Of course, I know you’re not like that – but are you 100% confident that none of the leaders below you exhibit these characteristics? It’s quite often hard to see because, guess what? If they were like that, they’d be trying to disguise their behavior by manipulating you.

Kiss up, kick down.

Self-seeking behavior was always a huge red flag for me, and when I saw it in any of my leaders, I had a ZERO-tolerance policy. It was basically career ending for them, at least as far as their future in my team went. They had to go off to find a boss somewhere else, who was a little more tolerant of their blatant self-interest.

Just remember, if you’re in it for yourself, your people will never be in it for you… ever!


One of the most important prerequisites to performance is individual differentiation. Collectivism is a cancer that takes over your team when everyone’s treated the same, regardless of the choices they make about their own performance and behavior.

Many leaders seem to have adopted a philosophy of inclusion that says, “I have to treat everyone the same no matter what.” This completely ignores the agency of the individual.

The equality principle seems to have been somehow corrupted. Everyone needs to be treated fairly for sure. If they’re not treated fairly, then other problems will inevitably arise. But, as a leader, you’ve got to be really clear on what your job is – it’s to provide equality of opportunity, not equality of outcomes.

If you try to provide the same outcome for every person, then you ignore the deliberate choices they make in terms of their effort, their ambition, their professionalism, their commitment, and their diligence. Your team becomes a watered down version of what it could have been.

When you don’t differentiate between your people based on their performance, everyone gravitates to the lowest common denominator. As soon as you do this, you head into the all care, no responsibility world of mediocrity. People know they can cruise along, riding on the coattails of their fellow teammates who are committed to achieving outcomes.

After that, it becomes really difficult to identify your high performers. Why? Well, that’s easy – because they’ve already left. They left to go and work somewhere else, where their effort and value to the team is going to be recognized and rewarded. And it doesn’t matter how much you try to convince yourself otherwise, your team culture will be sh!t.


This includes Jonathan’s suggestion of nepotism, too. I just covered collectivism and why it’s so important to avoid this by differentiating between your people, based on their performance. But this is very different from favoritism. This is meritocracy – rewarding those who earn it, instead of taking the view that everyone should get the same benefit, based on some misguided notion that this is how you build a great team.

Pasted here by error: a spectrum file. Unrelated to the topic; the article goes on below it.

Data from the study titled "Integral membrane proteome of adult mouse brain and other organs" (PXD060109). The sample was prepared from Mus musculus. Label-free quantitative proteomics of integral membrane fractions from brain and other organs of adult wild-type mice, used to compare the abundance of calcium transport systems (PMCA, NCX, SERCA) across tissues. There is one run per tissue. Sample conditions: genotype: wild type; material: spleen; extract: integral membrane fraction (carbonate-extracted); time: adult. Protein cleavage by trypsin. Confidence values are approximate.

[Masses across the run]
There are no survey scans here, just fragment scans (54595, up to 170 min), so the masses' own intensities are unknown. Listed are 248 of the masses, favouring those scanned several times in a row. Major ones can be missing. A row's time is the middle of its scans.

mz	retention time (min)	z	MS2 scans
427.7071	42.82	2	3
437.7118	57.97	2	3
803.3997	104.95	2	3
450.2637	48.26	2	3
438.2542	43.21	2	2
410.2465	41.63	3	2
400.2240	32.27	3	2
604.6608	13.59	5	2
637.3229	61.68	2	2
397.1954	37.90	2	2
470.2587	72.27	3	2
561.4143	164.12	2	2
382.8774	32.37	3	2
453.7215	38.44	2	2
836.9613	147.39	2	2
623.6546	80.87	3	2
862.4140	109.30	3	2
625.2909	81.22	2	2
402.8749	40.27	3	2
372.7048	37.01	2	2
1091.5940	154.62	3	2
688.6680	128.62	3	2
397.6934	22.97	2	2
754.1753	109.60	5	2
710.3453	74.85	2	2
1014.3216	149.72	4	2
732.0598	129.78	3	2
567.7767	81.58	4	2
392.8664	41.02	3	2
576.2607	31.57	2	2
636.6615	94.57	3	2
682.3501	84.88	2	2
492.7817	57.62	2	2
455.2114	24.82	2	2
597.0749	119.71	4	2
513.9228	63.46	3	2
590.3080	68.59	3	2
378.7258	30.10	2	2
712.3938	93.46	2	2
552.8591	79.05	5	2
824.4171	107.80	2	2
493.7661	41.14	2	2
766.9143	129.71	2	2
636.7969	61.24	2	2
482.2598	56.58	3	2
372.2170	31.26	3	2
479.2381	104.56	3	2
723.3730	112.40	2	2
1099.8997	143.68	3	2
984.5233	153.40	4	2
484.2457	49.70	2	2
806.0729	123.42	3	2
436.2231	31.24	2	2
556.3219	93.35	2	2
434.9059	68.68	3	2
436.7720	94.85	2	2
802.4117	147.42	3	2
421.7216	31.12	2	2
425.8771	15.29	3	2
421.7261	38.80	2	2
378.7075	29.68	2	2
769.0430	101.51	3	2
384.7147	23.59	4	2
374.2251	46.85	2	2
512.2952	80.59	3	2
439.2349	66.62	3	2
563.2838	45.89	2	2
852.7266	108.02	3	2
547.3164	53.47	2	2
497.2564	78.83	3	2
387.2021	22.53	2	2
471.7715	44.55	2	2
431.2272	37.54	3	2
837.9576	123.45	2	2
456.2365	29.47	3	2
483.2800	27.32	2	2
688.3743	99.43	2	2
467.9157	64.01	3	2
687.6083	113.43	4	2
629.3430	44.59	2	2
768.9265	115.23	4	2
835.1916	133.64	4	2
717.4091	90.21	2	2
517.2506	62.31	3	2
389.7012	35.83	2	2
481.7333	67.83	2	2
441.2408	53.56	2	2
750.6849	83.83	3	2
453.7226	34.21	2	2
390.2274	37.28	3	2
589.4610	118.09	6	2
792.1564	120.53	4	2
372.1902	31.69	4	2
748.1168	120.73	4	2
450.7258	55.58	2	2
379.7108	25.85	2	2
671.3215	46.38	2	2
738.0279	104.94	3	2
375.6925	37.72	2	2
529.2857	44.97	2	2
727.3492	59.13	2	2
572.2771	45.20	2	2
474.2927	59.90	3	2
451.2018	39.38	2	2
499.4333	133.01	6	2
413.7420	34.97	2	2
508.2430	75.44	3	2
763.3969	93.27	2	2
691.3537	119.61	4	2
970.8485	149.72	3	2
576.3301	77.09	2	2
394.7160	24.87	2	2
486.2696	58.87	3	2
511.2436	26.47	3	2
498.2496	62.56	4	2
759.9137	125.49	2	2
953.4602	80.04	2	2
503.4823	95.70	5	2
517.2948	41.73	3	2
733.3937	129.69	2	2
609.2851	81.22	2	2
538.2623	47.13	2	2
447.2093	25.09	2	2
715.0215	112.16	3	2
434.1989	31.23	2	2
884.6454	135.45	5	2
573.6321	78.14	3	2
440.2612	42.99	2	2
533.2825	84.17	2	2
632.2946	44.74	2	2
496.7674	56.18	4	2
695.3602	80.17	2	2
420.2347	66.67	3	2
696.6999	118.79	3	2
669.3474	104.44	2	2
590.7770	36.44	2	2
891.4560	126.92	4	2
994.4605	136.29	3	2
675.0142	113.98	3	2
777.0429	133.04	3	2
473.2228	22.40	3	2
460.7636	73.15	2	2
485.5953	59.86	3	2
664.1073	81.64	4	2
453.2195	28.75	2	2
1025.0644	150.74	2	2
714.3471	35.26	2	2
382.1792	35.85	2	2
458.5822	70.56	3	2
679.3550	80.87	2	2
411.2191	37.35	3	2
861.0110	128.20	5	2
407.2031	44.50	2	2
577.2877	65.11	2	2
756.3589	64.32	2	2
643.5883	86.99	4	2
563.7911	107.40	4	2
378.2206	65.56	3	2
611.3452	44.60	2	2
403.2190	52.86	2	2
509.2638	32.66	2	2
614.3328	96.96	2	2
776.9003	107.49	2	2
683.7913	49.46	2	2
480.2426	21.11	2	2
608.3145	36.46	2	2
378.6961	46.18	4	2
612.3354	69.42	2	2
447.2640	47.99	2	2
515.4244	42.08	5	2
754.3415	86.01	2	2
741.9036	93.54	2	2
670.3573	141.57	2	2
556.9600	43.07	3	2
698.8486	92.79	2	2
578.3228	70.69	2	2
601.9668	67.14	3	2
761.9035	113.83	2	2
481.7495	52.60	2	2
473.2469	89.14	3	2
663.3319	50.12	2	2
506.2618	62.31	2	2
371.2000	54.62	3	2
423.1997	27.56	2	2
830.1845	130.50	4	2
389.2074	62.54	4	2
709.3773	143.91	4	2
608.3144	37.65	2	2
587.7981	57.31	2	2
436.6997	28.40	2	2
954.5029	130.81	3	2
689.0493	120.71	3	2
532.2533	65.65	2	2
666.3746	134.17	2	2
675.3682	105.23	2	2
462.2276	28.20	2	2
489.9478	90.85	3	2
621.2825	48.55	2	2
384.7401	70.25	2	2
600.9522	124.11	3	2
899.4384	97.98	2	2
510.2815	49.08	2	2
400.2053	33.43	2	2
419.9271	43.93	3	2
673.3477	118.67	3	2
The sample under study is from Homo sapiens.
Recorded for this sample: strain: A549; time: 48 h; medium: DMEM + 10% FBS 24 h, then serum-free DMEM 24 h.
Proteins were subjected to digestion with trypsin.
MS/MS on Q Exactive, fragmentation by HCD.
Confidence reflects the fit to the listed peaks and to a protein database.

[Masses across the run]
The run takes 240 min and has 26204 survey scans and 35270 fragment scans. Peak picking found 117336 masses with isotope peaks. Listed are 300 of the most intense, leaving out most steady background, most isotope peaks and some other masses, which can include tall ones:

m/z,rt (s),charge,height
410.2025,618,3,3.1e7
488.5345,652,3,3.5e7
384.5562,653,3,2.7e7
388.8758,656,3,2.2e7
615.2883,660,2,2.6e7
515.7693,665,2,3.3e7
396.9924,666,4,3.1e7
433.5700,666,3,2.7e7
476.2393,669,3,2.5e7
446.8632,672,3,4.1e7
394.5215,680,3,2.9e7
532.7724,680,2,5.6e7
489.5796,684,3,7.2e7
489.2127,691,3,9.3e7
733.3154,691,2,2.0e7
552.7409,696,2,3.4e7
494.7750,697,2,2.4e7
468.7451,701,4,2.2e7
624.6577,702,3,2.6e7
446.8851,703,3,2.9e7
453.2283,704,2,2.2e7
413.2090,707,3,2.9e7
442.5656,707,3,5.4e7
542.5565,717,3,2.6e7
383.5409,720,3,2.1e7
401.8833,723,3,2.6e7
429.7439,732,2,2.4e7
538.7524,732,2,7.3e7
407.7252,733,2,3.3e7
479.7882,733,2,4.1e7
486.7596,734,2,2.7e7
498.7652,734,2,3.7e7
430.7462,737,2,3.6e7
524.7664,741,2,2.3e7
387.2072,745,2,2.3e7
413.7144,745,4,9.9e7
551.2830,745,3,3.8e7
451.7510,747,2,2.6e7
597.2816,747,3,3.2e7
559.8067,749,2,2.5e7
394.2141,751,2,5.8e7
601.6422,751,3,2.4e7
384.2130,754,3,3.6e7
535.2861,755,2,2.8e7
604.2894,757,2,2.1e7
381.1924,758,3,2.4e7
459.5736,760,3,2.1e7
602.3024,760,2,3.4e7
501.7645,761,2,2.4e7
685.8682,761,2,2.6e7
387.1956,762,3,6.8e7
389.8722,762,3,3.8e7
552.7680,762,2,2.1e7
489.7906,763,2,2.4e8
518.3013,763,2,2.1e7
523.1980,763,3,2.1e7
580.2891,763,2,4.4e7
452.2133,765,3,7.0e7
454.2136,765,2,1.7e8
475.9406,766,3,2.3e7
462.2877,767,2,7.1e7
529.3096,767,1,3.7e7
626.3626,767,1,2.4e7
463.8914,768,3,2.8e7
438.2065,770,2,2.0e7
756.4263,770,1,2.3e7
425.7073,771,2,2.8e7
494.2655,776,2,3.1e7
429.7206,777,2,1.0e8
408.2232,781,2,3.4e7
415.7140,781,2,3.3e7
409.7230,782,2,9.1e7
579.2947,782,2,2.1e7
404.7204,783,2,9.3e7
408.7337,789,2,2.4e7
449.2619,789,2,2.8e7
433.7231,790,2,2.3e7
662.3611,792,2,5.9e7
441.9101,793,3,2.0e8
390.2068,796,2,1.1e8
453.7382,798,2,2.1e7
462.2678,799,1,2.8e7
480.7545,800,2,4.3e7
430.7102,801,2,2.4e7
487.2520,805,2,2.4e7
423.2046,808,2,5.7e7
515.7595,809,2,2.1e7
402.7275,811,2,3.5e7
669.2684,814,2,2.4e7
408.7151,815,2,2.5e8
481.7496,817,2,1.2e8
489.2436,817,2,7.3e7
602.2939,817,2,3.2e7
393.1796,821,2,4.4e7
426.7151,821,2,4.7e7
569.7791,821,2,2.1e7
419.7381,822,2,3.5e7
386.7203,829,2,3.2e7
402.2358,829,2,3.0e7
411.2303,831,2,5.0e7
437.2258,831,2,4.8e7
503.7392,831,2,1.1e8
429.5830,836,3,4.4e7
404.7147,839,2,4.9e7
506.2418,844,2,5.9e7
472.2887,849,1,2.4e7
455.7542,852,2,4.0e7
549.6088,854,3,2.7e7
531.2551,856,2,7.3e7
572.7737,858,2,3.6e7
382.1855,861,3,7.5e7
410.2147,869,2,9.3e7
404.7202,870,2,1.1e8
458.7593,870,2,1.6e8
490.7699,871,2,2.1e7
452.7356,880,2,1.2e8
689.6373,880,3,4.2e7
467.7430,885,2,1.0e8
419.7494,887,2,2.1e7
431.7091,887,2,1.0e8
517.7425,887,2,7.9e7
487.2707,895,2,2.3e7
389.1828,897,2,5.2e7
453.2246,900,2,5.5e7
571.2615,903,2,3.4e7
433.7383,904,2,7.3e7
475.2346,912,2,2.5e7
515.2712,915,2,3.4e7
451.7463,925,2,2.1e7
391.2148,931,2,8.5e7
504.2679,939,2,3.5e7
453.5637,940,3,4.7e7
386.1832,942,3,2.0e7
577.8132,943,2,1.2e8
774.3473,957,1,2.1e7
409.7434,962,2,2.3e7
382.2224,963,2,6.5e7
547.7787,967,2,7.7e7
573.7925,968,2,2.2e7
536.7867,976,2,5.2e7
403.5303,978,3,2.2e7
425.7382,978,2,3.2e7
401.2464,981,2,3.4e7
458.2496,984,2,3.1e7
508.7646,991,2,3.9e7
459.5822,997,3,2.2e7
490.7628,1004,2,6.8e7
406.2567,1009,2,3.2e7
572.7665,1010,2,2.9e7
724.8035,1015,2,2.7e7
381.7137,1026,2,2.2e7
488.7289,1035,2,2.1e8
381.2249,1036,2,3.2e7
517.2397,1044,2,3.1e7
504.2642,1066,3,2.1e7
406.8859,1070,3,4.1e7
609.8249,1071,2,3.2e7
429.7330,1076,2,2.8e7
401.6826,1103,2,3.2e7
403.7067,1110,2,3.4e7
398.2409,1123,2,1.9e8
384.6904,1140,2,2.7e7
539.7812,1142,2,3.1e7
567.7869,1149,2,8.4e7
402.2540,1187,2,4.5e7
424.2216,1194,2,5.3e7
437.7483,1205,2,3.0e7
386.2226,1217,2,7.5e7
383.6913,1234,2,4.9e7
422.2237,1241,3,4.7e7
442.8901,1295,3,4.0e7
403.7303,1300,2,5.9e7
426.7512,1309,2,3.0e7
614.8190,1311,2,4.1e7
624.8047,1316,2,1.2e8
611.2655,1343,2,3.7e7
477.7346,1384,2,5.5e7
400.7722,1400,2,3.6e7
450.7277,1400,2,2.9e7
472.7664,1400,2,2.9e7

To the casual observer, it may seem as though individual differentiation is actually favoritism, and this is a convenient rationalization for those who aren’t performing. Favoritism is different…

I’ve often said that you should spend 80% of your leadership bandwidth on the top 20% of your performers. Why? Because this is how you get extraordinary performance from your team. Your top performers don’t deliver 10% more than the average, they deliver 200% more than the average… which is why I live by the mantra, “it’s a lot easier to rein in a stallion than it is to flog a donkey.

Favoritism is a completely different beast. You’ll know you’re showing favoritism when your high performers start to question it. They’ll become disgruntled when they see you favoring someone who isn’t performing, based on identifying criteria other than performance.

For example:

  • Spending a lot of time with someone in your team because you’re both die hard fans of the Boston Celtics (GOOO, Celts!) – this is favoritism based on common interests;

  • Giving more latitude and autonomy to male team members than to female team members – favoritism based on sex, and we see that all the time;

  • Spending time with someone based on their physical attractiveness rather than their performance – favoritism based on attraction;

  • The age-old trap of simply gravitating to the people who are most like you – which is what I call favoritism based on ego reinforcement;

  • Then, of course, there’s hiring or promoting a family member – favoritism in the form of nepotism.

All these things drive division, cynicism, and a deep distrust in your team, and they are real culture killers.


There’s a really big difference between constructive, targeted feedback –which is designed to improve performance – and straight out criticism.

To avoid this issue, at least make sure you’re not doing any dumb sh!t – so follow the Golden Rule of praise in public and criticize in private.

I’m not advocating that you avoid giving people critique. What I am suggesting is that you don’t become the boss who’s never happy.

Clear, specific, timely feedback is essential for every person on your team, if you want to help them to perform better. The Challenge/Coach/Confront framework is your toolkit for leadership excellence and team performance. Unless you’re confident and capable of giving your team feedback, they’re just going to bumble along, not necessarily knowing what they need to do to be better. And this includes both the opportunity to build on their strengths, and resolve any obvious weaknesses.